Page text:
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Where Are the Sanctions Against Putin's Regime?

Where Are the Sanctions Against Putin's Regime?

By Monday, 19 October 2015 10:38 AM Current | Bio | Archive

Despite strong urgings from opponents of Vladimir Putin’s regime, the White House is making no move for sanctions against the Russian president.

At the regular briefing for White House reporters last Tuesday, I quoted Russian dissident Vladimir Kara-Murtz’s criticism days earlier that “there have been quite a few sanctioned under the Magnitsky law [the three-year-old legislation under which sanctions can be placed on people close to the 2009 death of Russian lawyer-accountant Sergei Magnitsky], but unfortunately, they are all low-level operatives. But not a single, high-profile, influential person in Putin’s circle has been targeted.”

Is the administration considering any fresh sanctions against any high-level state-connected oligarchs around Putin? I asked Press Secretary Josh Earnest. 

“That's a difficult question to answer.” Earnest told me, “because when it comes to sanctions, it would not be in our strategic interest to discuss what future plans we may have with regard to sanctions.

“If we were to discuss those plans in some detail in advance, it would only make it easier for those who may be the target of sanctions to take steps to evade them before they're imposed.”

The president’s top spokesman then referred me to the Treasury Department, which oversees implementing sanctions.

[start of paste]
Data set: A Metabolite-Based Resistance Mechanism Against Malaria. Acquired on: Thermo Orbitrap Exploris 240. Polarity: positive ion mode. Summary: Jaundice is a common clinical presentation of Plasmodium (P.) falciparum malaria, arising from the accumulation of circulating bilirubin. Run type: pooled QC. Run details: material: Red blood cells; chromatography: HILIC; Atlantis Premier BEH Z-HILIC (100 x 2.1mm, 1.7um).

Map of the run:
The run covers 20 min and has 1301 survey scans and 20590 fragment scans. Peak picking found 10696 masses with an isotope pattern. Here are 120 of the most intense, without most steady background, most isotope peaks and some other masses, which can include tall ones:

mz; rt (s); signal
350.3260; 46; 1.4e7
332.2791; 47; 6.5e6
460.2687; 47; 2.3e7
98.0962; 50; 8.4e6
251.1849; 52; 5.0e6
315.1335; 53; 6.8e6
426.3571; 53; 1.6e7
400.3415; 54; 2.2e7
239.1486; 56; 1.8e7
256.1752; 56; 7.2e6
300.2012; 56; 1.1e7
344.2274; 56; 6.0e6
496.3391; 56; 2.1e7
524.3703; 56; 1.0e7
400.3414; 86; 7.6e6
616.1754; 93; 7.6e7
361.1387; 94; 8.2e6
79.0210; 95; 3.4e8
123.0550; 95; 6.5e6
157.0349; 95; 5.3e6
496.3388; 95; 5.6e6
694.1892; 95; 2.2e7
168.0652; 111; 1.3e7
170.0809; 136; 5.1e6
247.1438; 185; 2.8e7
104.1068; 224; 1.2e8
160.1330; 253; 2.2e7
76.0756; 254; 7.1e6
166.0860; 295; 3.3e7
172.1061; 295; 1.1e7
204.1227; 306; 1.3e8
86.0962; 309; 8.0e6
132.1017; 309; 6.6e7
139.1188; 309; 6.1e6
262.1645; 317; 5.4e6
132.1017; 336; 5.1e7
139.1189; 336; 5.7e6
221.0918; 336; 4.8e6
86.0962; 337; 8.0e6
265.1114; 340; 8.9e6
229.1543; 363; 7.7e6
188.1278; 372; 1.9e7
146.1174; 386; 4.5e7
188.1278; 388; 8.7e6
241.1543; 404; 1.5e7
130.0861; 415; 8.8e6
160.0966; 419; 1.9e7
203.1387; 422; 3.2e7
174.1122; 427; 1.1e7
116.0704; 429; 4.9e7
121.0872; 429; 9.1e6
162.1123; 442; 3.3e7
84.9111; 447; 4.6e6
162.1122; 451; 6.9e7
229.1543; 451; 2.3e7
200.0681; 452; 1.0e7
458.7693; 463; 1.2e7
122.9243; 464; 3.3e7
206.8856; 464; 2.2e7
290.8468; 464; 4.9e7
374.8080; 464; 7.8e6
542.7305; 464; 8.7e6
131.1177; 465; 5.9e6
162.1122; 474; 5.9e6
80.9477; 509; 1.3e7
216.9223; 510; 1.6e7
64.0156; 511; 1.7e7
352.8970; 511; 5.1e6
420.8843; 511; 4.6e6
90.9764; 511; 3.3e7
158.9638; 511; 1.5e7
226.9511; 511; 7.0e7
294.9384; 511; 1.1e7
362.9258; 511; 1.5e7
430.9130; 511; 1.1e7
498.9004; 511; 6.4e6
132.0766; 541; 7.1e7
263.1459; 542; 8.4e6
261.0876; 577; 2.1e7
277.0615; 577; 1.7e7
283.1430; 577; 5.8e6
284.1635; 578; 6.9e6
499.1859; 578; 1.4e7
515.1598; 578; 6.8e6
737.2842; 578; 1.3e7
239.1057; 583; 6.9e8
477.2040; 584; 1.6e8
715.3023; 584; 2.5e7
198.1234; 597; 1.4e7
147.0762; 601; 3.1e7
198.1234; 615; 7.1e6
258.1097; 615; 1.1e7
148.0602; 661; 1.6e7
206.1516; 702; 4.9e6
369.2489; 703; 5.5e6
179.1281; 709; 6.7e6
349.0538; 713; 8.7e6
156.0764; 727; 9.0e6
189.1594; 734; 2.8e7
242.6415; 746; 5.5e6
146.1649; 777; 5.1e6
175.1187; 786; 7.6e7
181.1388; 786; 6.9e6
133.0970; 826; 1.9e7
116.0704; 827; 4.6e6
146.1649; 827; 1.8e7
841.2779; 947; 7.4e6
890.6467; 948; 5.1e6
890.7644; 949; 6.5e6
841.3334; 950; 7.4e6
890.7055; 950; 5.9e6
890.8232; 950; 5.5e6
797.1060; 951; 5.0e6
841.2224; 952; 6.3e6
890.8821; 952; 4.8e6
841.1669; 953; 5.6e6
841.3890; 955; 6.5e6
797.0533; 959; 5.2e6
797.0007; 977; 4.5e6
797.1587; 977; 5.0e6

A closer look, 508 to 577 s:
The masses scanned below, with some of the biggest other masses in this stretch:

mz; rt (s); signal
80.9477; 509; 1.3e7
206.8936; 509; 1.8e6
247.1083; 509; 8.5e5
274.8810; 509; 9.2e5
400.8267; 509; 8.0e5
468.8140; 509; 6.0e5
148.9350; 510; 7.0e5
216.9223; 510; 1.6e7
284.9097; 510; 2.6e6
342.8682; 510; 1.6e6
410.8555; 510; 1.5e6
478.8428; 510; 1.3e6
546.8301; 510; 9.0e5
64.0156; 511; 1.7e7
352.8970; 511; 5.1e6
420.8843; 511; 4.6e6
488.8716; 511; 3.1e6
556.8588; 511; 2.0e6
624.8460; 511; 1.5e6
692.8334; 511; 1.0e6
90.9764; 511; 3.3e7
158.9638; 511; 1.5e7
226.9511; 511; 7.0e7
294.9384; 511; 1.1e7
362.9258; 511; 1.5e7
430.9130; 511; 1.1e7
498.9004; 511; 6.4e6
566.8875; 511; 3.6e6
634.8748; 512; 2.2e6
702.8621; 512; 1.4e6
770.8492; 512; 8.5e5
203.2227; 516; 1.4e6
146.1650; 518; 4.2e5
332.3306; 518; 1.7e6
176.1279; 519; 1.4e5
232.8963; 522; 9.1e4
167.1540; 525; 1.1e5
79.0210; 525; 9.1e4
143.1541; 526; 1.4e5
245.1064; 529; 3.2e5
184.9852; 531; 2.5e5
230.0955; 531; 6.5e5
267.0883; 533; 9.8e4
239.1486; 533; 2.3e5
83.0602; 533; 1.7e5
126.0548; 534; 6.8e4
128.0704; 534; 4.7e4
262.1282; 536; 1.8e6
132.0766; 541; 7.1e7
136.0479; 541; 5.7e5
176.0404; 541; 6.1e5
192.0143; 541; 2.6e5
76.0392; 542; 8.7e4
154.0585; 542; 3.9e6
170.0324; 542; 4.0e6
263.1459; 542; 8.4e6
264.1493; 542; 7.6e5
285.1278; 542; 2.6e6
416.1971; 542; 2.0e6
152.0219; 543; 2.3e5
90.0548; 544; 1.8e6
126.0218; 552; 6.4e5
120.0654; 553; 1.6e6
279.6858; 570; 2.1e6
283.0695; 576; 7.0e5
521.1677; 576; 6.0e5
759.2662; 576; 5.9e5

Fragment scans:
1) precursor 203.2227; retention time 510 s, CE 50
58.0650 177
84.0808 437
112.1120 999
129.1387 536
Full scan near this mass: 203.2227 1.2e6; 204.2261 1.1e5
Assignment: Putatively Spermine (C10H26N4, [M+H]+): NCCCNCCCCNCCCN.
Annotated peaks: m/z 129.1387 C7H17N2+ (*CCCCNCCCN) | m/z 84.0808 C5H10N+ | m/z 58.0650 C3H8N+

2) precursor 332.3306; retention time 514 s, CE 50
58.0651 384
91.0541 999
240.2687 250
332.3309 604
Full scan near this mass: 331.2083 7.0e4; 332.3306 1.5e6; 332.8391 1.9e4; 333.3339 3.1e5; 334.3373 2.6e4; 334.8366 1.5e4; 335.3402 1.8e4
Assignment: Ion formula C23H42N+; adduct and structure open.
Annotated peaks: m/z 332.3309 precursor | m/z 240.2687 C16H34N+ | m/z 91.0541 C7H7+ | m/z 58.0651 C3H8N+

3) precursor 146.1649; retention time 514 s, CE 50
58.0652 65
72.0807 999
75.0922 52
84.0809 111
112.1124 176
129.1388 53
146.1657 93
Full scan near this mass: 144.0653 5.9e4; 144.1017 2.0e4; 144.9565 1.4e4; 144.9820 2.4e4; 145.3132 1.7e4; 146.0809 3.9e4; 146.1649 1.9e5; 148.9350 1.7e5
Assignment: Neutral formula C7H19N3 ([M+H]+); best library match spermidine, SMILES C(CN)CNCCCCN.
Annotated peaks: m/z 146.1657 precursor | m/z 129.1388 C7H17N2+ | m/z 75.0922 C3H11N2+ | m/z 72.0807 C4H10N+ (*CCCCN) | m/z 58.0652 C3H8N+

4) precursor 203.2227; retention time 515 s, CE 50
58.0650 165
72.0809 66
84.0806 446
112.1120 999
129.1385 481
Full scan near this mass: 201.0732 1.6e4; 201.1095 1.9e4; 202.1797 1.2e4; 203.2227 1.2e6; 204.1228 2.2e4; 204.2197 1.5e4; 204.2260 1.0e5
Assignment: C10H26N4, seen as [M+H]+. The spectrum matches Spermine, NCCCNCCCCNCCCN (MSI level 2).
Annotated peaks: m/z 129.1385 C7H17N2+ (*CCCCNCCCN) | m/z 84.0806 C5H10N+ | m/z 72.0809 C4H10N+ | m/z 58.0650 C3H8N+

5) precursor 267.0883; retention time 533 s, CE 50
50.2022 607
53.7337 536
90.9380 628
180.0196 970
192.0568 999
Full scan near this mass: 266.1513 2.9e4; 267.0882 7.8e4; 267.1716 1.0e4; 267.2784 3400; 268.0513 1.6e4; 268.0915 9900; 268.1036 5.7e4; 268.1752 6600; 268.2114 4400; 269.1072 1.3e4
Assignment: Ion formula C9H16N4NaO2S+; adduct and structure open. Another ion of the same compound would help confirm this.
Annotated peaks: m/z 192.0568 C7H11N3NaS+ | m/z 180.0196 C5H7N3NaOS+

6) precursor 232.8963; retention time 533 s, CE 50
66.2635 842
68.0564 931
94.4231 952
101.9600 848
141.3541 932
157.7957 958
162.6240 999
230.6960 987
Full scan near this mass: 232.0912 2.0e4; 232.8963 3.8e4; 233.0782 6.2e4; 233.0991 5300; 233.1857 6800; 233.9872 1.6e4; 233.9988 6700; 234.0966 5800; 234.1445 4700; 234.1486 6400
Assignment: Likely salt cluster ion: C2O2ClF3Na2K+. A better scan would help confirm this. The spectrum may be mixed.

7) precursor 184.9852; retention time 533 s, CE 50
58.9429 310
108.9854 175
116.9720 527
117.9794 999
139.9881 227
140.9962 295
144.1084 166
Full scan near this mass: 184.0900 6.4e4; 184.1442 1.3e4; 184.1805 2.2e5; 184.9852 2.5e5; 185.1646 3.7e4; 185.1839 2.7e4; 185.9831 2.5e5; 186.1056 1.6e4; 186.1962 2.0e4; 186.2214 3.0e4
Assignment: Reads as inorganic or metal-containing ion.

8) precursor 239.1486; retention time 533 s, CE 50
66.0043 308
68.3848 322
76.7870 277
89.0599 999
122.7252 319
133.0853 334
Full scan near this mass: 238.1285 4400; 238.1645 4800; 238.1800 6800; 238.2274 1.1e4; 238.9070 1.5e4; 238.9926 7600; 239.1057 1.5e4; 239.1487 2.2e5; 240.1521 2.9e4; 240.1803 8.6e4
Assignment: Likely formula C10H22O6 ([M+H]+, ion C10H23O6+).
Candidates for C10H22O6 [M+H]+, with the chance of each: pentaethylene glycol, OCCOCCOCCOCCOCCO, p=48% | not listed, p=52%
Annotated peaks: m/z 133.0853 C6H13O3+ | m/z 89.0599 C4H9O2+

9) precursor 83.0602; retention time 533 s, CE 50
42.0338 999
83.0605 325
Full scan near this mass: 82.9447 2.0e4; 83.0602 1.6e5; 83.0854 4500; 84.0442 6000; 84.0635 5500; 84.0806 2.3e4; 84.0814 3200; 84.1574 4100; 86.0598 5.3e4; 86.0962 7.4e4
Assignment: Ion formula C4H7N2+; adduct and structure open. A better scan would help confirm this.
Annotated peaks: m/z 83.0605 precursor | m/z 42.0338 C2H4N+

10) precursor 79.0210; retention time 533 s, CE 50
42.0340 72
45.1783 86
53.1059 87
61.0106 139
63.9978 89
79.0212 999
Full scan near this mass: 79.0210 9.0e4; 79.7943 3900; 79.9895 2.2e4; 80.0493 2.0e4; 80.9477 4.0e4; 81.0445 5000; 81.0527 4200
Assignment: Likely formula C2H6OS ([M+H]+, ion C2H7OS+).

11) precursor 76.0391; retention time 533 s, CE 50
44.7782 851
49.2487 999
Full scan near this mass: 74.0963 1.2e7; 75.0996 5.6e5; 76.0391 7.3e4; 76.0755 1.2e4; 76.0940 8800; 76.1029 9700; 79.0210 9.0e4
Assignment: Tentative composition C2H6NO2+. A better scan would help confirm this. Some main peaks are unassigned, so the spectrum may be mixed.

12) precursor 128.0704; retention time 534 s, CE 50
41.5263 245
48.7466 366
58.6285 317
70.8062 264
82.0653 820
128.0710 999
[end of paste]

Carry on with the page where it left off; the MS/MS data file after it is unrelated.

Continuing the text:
But, Earnest quickly added, “I would not anticipate them being able to provide a lot of information with a lot of specificity in advance because it would only undermine our overall effort.”

According to the Office of Foreign Assets Control (OFAC) at the Treasury Department, sanctions have been placed on 34 individuals and entities under the Magnitsky Law since President Obama signed the legislation in 2012.

Several Putin opponents left no doubt they were not satisfied with this application of the law nor with Earnest’s response, however.

“It is, of course, proper and understandable that specific sanctions are announced only after the decision has been made and after all the due process,” said Kara-Murza, deputy leader of the Russian Freedom Party, whose collapse in his Moscow office in May and subsequent diagnosis as being poisoned topped news stories worldwide.

“But it is important,” he added, “as a matter of precedent, that the Magnitsky Act be applied toward not just low-level fall guys, but also toward high-ranking human rights abusers, who should be held responsible for their actions. This would be the most effective way to send a message to the Kremlin that the U.S. takes human rights seriously.”

Elena Servettaz, hostess of the Russian-language “Truth Hour” on Radio France International, agreed. She said: “Well, it's always the same, they don't know how to speak to Putin. The West — that is, the United States and the European Union, believe there will be consequences, but come on! Sanctions against Belarus were just suspended, as you know.

“And we know everything about MH17 [the Malaysian airline downed over Crimea with Russian-made missiles] today.” I mean, we now have confirmation of the facts we knew from the very beginning.

“Maybe the Russian president is not the White House’s priority but in Russia they speak about the U.S. around the clock. They care way too much how Washington will react. And it does not.”

John Gizzi is chief political columnist and White House correspondent for Newsmax.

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Despite strong urgings from opponents of Vladimir Putin’s regime, the White House is making no move for sanctions against the Russian president.
russia, putin, mh17
Monday, 19 October 2015 10:38 AM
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